Snow-clad peaks rising majestically in the horizon, mysterious lakes reflecting the mountains ringing
them, massive glaciers and fast-flowing river – all the and more are the Himalayas, a world stamped by
divinity. Here too are mountain trails winding up to far-flung corners where people in remote villages
pursue age-old lifestyles, almost untouched by the contemporary world.
From snow-covered Ladakh, with its stark-cold desert, to the Kashmir valley where the
ancient pilgrimage trails to the Amarnath cave begins; from Himachal, with its stunning views from
Shimla to the remote Spiti valley and Uttarakhand’s temple towns steeped in mythology – the journey
moves on to Sikkim, crowned by the magnificent Kanchenjunga mountain, and the rainforests of
Arunachal. On the way, visit fascinating people like the Changpas tending their yaks in Ladakh, the
Lapchas of Sikkim, said to be a vanishing tribe, and the Wanchos of Arunachal, the last head hunters of
the world. The odyssey continues outside India, to Nepal, Bhutan and Tibet where the mystique of the
Himalayas deepens. Magical places where the chanting of Buddhist lamas resounds in the mountains of
Tibet and Bhutan, where exquisite monasteries perch precariously on steep inclines and the dzongs
(forts) of Bhutan have stood vigil since the twelfth century are brought to life by stunning photographs
and evocative descriptions, enticing you to visit the far-reaches of the Himalayas or merely turn the
pages to enjoy a visual feast.
HIMANSU JOSHI is a journalist with nearly twenty years of experience in various
newspapers and magazines in India. He has worked for The Hindustan Times, The Times of India,
Outlook, Sahara and Observer groups.
He is also an avid traveler and is currently the editor of a monthly travel and culture
magazine, LandScape, published from New Delhi, India.
The Himalayas, the youngest mountain chain in the world, have always exerted an irresistible pull on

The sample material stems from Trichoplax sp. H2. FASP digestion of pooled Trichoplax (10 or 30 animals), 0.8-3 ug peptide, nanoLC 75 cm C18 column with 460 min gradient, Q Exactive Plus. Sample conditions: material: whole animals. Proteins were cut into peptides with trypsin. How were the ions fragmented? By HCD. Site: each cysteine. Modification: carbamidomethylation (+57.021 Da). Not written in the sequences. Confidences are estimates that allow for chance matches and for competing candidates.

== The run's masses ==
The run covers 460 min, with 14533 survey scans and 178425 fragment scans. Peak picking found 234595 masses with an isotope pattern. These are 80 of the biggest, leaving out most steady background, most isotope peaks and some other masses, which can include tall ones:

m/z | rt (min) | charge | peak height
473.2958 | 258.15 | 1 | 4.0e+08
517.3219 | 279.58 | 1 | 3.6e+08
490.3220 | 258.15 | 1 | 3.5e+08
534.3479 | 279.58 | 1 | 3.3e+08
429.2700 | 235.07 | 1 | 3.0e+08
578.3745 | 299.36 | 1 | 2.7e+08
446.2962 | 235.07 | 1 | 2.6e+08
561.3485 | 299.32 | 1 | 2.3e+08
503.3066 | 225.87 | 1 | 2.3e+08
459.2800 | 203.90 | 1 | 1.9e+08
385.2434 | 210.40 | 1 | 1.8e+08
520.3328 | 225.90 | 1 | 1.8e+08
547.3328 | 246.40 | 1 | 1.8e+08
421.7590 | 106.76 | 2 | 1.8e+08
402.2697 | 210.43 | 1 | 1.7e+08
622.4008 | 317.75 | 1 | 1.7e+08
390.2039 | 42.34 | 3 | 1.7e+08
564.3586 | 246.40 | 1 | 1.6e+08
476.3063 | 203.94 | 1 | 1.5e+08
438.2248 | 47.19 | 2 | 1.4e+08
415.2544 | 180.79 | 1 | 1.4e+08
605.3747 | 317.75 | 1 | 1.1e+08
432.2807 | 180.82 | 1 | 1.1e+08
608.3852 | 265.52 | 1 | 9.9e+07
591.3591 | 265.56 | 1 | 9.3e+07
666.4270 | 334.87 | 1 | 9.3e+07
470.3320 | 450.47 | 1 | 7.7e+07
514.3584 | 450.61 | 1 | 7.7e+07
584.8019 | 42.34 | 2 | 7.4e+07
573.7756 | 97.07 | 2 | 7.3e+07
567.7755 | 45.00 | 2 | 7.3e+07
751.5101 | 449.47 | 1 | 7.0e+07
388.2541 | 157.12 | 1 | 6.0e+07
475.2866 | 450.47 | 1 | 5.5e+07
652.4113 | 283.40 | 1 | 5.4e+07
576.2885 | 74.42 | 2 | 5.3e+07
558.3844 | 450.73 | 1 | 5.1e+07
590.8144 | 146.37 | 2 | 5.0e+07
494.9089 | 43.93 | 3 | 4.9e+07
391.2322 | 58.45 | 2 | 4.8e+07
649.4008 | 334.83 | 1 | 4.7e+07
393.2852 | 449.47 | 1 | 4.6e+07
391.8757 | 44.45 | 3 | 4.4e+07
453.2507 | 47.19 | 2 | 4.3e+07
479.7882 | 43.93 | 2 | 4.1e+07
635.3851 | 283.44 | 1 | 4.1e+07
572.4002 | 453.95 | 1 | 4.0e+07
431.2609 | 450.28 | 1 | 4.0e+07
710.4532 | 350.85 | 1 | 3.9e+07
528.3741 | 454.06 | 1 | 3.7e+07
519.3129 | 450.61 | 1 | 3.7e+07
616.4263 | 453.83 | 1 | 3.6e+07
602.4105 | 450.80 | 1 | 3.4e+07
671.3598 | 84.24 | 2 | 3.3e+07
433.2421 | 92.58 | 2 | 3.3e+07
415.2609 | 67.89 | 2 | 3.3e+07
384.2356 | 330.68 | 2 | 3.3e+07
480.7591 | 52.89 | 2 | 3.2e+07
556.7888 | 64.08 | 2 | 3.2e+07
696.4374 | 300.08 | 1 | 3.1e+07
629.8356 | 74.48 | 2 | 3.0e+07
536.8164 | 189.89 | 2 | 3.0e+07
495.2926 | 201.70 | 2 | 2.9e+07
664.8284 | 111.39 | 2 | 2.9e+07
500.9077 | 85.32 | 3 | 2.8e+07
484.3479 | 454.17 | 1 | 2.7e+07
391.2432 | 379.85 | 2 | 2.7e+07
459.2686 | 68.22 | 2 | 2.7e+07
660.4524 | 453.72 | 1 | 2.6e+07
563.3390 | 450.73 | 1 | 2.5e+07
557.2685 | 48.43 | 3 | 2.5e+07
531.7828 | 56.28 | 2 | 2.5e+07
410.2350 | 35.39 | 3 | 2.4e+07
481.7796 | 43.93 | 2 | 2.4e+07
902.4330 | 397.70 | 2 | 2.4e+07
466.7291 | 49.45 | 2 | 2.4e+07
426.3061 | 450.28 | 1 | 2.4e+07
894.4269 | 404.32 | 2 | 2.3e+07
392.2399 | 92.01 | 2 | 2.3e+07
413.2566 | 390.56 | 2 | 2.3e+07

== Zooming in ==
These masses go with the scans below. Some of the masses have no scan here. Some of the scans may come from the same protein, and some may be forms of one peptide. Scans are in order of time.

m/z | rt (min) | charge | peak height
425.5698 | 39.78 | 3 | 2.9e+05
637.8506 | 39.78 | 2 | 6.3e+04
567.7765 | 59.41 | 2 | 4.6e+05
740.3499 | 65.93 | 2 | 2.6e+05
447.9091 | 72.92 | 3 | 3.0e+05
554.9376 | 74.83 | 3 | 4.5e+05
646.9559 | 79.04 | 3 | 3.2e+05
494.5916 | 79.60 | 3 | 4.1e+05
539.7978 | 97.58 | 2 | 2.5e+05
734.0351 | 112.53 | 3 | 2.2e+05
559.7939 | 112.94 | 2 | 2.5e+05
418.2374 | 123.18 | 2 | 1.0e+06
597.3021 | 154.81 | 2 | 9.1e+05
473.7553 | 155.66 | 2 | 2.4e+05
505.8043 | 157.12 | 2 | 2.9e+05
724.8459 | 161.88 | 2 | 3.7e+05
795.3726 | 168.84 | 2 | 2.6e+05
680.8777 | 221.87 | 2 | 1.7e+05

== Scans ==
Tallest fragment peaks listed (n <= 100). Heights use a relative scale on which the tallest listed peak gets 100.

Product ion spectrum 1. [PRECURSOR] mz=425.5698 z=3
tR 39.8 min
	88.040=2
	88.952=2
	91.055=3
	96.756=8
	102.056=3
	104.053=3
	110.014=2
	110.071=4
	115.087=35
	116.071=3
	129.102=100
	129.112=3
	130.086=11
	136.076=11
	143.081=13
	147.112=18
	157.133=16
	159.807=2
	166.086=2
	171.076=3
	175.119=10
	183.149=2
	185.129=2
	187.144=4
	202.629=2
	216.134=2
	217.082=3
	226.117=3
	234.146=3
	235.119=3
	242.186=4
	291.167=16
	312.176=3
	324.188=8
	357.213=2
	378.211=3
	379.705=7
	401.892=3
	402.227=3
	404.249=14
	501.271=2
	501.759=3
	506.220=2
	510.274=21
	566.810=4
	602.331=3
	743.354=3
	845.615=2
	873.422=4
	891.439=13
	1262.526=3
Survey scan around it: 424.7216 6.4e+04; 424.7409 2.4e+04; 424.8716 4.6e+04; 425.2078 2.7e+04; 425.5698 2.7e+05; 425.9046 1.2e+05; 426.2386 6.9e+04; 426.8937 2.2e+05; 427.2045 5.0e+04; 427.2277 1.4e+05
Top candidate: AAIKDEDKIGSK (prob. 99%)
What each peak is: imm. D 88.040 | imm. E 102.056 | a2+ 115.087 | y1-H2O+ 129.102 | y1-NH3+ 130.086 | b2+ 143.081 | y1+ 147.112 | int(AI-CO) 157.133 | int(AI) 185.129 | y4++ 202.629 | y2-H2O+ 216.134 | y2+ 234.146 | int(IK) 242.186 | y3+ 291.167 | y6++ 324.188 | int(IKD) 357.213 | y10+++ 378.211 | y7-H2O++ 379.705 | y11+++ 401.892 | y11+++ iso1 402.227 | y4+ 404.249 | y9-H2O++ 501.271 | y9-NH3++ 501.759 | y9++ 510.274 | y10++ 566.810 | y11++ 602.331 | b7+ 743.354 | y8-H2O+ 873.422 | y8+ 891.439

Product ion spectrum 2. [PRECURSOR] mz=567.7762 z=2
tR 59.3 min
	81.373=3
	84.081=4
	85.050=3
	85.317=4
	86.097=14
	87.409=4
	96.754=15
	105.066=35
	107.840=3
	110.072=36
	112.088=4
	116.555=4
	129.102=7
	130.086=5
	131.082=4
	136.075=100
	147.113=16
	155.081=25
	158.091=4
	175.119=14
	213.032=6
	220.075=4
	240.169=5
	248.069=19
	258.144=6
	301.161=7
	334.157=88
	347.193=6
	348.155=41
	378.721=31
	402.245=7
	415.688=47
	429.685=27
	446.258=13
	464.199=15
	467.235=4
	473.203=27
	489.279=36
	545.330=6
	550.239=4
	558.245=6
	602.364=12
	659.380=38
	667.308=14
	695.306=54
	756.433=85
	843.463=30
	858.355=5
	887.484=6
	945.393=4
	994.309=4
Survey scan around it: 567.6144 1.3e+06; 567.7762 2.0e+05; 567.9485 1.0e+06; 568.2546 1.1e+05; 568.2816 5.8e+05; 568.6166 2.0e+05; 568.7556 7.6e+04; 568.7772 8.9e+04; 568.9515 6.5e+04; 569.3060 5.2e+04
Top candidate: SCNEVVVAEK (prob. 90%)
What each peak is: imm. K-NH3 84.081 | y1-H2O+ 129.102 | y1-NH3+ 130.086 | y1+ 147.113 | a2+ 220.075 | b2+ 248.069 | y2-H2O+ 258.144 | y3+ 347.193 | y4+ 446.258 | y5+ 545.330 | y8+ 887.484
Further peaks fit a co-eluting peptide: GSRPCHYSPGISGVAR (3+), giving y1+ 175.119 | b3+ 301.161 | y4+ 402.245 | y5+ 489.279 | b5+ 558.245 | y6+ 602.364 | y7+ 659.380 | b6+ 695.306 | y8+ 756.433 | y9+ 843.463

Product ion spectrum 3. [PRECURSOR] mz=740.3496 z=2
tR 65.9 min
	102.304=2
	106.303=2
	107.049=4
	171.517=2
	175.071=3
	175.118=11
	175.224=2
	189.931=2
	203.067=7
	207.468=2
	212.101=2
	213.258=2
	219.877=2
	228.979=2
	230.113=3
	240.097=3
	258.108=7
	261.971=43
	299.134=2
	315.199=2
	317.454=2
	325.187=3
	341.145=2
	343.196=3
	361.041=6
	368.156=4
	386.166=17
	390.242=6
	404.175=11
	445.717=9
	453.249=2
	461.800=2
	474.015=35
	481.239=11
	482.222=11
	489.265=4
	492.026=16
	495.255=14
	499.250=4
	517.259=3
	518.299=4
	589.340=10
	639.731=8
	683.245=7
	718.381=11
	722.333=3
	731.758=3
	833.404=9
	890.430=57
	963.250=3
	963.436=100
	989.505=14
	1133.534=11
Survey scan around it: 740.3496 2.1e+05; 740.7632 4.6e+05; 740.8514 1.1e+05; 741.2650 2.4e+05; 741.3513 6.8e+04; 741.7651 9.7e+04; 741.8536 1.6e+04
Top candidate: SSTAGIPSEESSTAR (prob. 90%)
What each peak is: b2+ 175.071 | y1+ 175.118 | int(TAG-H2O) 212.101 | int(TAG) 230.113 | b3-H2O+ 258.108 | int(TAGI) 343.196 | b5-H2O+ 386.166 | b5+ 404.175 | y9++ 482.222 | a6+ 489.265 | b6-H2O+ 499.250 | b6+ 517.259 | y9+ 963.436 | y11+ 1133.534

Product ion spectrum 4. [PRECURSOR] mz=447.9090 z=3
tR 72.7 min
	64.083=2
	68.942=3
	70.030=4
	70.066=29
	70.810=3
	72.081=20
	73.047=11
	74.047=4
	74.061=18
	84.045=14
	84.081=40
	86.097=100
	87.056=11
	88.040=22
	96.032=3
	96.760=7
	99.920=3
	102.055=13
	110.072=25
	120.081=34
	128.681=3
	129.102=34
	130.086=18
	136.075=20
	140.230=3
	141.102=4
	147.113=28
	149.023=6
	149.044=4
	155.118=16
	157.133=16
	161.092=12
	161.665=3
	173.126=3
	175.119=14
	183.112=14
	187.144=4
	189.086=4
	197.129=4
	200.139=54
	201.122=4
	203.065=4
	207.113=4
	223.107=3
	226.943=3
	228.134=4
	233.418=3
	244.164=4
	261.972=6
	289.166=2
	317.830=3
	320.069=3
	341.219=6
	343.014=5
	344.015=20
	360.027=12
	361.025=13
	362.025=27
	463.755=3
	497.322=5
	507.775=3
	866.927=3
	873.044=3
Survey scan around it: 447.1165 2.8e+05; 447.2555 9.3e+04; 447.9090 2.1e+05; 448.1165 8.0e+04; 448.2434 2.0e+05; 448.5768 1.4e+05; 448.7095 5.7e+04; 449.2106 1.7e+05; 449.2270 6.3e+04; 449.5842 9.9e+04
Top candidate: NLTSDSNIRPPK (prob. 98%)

the imagination of travelers. With innumerable valleys and many rivers hiding among the world’s
highest peaks, the 2500-kilometre length of the Himalayas is a treasure trove of geological and cultural
diversity. Probing the various folds of the mountain range is not only fascinating, but also an enriching
cultural experience. The exposure to customs and places that have little link with the outside world is
akin to taking a peek into time gone by.
This book is a celebration of these nooks and corners of the Himalayas that still continue to
preserve and conserve their culture and natural surroundings. It is not that these place – mostly hidden
from prying eyes-have not changed over time. They have, but the change is very gradual. This may be
due to the remote location of a place or the closed traditions of its inhabitants, or just plan ignorance
on our part. These places and people are a window to life that respects nature and strives to live in
harmony with it – not in conflict with it many of us do.
The book is divided into nine chapters, with each chapter devoted to a region in the
Himalayas. From the high-altitude Ladakh region of Jammu and Kashmir to Arunachal Pradesh, the
eastern tip of the Himalayan range, we travel west to east, observing the natural splendour en route and
delving into the traditional, cultural and social practices of the indigenous people.
But how does one reach these places? It is always easier to delve into the unknown if you
understand the known. Therefore, we first visit the known, tourist-friendly hub of the region we want to
explore. This hub gives an introduction to the region and its people and that, in turn, helps us make
sense of its hidden secrets. In each chapter, we start from the main hub – for example, Leh in Ladakh or
Kathmandu in Nepal – explore the places worth visiting in and around the hub, before taking the road